As a Body established at the Holy See, the Pontifical Academy of Sciences bears witness to the harmony between the Church and men of science, to their reciprocal support; and it is an appeal to the values of the conscience in the world of science.
10. One must wish that your work should be better known in the Church and in the world. It seems opportune that your intellectual research, your studies and your publications should continue to give even greater help to the work at the Holy See and of the Church in universities and in the field of culture, for example in liaison with the Congregation for Catholic Education, the Pontifical Council for Culture, the International Theological Commission, with the other Academies and with the universities. Is there not a need to explore some common projects, in which the link between science and culture would be manifested? The Academy, which unites various disciplines, has also an interdisciplinary vocation to realise this ‘cultural ecumenism’ of which I have already spoken.
At the beginning of my pontificate, I had thought of an Academy of human sciences and culture. After consultations, I opted for a Pontifical Council for Culture. This indicates to you my concern to promote and defend man’s culture, which is the basis of his dignity. I am convinced that the Pontifical Academy of Sciences shares efficaciously in this objective, and I encourage you warmly to emphasise more and more the cultural aspect of your labours; the intrinsic value of these is in itself a precious contribution to the progress of knowledge.
11. Your Eminences, Your Excellencies, Ladies and Gentlemen: in this half-century the Pontifical Academy of Sciences has carried out a task of historic importance, for it has situated the objective fruits of scientific research in the perspective of truth, of freedom, of morality, of the service of humanity and of peace, of the ascent to the first Truth, which alone can answer the fundamental questions about the reason for existence and about the meaning of human life and of the world. I thank the President and each one of its members who have given their collaboration with great competence and with a meritorious dedication.
For my part, I have invariably had a great interest in the continuation and development of this Academy, in the line of the remarkable intuition of my venerated predecessor Pius XI who founded it, but with an increased insistence on looking at the human, moral and spiritual problems of our time. In this Jubilee Year, I express my heartfelt wishes for its future: for the value of its work; for the enrichment which its members, so diverse in their origin and in their personal convictions, can bring to each other, and can bring together to humanity; for the unequalled service which the Academy can render to those who bear a heavy responsibility in the world community or in the Church, and especially at the Holy See, offering valuable data for their reflections and decisions, and shedding light on the object of their moral responsibility. And above all, may this senate of scientists – who have been called to membership in the Pontifical Academy and who have loyally accepted this honour and this responsibility – bring more and more to the world the testimony to the esteem in which the Church holds science that is worthy of the name, and to the trust which she has in those who dedicate themselves competently and honestly to science, and to the invitation which she offers them of dialogue and of cooperation that goes across all boundaries, and to the responsibility which she recognises they have for the good of humanity!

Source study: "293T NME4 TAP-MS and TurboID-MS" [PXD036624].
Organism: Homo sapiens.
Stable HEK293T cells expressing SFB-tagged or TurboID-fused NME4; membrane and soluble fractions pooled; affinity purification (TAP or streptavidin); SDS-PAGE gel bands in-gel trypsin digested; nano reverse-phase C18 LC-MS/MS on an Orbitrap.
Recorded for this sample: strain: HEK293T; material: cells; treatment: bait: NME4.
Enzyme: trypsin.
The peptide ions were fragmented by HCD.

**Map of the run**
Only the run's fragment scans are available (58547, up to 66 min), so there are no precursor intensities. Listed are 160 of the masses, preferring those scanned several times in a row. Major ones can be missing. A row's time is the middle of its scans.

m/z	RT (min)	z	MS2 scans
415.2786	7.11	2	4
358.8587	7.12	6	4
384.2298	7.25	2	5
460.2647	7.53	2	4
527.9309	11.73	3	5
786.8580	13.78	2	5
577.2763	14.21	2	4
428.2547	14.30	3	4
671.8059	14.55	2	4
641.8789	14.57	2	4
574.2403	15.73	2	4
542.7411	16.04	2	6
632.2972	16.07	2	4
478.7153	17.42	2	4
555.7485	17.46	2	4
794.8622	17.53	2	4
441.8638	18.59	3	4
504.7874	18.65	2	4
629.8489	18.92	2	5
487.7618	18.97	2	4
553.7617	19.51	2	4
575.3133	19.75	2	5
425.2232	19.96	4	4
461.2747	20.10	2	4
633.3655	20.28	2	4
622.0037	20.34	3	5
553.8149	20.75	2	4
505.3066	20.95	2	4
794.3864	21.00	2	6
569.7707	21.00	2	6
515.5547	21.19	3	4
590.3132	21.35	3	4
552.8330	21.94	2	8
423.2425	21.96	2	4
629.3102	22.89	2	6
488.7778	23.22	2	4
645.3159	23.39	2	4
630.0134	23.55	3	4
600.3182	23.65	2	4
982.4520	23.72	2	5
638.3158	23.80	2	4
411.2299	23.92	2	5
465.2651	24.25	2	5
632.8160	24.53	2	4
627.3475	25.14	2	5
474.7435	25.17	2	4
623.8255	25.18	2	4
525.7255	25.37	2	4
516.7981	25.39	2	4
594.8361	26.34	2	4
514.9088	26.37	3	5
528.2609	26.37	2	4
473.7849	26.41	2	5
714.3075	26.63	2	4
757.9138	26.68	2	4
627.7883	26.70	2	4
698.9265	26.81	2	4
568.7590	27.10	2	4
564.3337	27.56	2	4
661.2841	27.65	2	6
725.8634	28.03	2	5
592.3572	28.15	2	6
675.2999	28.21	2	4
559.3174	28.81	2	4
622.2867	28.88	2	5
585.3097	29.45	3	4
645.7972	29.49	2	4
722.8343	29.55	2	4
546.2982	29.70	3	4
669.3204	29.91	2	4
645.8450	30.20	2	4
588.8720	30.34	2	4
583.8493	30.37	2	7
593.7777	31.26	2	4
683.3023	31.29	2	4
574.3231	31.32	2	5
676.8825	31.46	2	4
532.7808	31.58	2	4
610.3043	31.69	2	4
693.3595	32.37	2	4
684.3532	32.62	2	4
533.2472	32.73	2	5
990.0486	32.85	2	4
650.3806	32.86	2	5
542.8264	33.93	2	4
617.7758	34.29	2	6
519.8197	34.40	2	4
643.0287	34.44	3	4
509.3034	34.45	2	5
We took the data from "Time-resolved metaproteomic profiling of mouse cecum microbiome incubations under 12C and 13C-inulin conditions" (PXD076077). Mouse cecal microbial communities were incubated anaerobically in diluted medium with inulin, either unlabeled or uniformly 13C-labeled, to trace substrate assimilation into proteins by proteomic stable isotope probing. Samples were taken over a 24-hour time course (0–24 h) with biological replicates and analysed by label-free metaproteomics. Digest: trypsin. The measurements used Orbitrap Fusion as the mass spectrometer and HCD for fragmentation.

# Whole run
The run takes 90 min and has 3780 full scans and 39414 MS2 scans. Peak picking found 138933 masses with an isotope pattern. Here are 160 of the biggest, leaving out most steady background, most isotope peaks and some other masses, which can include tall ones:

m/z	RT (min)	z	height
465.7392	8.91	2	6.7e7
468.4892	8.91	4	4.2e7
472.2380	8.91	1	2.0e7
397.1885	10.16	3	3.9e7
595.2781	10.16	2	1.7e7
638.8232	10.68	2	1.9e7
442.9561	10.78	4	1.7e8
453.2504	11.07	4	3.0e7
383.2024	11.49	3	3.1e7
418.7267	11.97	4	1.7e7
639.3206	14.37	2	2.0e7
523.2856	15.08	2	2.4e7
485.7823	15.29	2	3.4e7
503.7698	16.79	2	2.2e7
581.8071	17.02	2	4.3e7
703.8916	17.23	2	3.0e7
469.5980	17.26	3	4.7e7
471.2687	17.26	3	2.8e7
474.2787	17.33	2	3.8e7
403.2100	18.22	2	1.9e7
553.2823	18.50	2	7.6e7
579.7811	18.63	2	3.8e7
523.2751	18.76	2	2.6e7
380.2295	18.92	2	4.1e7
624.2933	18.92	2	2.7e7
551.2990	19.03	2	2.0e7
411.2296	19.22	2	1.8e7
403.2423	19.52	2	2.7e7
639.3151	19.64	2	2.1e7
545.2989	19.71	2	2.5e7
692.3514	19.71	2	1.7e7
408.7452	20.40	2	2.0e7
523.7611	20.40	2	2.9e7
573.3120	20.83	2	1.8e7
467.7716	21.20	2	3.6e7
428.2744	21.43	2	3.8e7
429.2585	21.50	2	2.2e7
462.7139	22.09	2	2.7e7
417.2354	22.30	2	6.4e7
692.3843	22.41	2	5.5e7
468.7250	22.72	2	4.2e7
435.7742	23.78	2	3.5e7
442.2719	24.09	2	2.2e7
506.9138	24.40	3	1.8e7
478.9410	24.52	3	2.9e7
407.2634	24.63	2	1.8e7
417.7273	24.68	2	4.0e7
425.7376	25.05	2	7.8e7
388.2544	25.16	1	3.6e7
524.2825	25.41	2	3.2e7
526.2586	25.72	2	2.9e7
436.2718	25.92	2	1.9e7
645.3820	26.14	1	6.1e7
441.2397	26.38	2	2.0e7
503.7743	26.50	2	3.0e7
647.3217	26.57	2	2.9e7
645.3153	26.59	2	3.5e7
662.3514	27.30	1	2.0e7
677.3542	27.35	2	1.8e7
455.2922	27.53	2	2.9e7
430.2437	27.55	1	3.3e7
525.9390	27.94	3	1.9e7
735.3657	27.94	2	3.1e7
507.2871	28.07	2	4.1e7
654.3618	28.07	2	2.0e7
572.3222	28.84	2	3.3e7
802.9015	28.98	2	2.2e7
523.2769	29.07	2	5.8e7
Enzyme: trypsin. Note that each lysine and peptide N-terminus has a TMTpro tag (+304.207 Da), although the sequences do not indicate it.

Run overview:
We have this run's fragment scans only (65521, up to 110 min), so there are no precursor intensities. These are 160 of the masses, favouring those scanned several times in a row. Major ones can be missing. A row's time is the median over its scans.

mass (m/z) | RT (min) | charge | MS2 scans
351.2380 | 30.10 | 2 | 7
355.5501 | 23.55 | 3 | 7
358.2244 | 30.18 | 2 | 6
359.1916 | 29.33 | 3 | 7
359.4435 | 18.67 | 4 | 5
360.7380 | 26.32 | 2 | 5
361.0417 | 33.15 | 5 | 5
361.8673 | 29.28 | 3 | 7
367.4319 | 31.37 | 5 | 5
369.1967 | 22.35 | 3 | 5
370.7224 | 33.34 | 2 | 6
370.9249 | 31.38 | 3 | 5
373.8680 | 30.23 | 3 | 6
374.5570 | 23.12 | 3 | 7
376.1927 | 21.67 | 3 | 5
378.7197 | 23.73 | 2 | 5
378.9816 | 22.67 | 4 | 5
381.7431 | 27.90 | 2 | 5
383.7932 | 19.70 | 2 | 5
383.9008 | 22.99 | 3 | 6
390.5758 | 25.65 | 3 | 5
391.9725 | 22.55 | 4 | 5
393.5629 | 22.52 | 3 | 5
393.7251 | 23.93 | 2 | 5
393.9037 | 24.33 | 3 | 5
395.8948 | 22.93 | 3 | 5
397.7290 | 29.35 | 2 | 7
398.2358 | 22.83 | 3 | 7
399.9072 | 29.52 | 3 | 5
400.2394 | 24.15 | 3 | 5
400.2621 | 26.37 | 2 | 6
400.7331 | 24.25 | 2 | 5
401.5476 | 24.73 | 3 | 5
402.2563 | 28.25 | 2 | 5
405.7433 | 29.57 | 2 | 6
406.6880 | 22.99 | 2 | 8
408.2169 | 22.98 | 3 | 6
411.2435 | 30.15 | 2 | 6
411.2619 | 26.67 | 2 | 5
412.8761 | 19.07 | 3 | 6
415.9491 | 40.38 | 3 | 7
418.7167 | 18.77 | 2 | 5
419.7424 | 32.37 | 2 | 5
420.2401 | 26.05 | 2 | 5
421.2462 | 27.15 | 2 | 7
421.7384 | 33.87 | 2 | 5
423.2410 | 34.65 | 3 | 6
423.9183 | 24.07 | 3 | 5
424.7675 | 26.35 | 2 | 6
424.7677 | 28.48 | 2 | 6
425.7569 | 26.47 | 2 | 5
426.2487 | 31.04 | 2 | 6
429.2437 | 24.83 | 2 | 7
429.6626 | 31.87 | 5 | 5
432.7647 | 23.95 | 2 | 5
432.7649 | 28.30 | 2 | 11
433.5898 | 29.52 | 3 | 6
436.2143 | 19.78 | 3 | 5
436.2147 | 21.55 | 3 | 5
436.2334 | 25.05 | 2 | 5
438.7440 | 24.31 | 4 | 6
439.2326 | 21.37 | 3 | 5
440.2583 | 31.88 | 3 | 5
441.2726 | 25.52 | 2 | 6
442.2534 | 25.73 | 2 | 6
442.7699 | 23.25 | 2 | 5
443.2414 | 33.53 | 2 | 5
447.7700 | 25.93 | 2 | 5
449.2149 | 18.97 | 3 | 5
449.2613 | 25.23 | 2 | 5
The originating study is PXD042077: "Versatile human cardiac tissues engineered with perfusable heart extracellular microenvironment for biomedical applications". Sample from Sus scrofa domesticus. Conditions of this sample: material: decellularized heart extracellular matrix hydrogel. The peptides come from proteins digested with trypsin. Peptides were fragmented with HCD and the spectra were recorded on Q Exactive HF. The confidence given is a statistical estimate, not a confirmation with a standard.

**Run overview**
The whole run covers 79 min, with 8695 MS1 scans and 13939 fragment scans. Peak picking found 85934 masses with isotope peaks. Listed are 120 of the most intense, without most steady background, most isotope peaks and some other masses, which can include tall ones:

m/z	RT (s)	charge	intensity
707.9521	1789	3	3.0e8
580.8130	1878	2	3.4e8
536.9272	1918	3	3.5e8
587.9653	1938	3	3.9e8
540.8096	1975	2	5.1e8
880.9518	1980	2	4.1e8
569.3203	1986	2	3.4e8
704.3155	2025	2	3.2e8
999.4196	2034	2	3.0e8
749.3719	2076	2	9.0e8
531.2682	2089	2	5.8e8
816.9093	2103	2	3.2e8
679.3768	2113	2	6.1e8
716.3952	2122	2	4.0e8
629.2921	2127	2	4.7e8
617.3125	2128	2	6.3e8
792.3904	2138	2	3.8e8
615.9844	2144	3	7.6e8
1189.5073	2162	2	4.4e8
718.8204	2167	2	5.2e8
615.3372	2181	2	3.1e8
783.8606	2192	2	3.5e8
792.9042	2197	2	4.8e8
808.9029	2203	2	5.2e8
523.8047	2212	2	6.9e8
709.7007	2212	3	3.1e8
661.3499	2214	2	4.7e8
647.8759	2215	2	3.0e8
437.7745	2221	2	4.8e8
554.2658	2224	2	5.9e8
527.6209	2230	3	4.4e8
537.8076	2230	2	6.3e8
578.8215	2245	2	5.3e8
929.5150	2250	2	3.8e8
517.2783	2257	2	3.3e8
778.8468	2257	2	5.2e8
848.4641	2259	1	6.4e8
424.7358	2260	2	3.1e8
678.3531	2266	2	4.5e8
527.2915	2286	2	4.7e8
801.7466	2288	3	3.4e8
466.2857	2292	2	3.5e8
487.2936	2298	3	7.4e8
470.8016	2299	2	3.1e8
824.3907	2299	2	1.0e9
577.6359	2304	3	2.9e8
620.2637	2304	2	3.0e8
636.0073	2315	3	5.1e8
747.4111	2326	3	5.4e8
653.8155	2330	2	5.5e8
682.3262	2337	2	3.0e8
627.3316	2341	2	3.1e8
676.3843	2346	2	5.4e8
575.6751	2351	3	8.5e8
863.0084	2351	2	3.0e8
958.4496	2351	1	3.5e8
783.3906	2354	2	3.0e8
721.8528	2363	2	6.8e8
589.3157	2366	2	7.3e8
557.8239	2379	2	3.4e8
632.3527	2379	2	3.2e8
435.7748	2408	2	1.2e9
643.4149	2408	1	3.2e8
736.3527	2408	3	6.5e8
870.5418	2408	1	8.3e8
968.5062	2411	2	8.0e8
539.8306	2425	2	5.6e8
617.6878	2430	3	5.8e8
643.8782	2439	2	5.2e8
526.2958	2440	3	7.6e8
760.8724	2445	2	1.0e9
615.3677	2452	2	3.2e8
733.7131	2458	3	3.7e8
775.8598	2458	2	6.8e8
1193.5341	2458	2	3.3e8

I am touched to see that many Academies of Sciences in the whole world have accepted the invitation addressed to them to come and associate themselves with this jubilee celebration. I greet their delegations and thank them warmly. I express my best wishes to these Academies also, that they may encourage their members to promote the progress of scientific knowledge in all liberty, in openness to the fundamental truth about man and about the cosmos, in order that their mutual relationships may be fruitful and that together they may, as it were, form a significant body within the world community, which uses the prestige of its moral authority to see that science always remains, in all its applications, at the service of man, at the service of his life, of his culture, and of his moral and spiritual elevation.
I am very happy to be able to pay homage to all the men of science present here, before the Cardinals and the Diplomatic Corps, and I invoke on you, as also on your families and those who collaborate with you, the Blessings of the Lord ‘in whom we live and move and have our being’.10
1 Cf. Gaudium et Spes, n. 57, § 3.
2 Cf. Gaudium et Spes, n. 62.
3 Gaudium et Spes, n. 59, § 3.
4 Ibid., n. 36, § 2.
6 Cf. Ibid., n. 62, § 2.
7 Cf. Ibid., n. 61, § 4.
8 Cf. Ibid., n. 53.
9 Cf. John Paul II, Discourse to Unesco (2 June 1980), pp. 20-22.
10 Ac 17:28.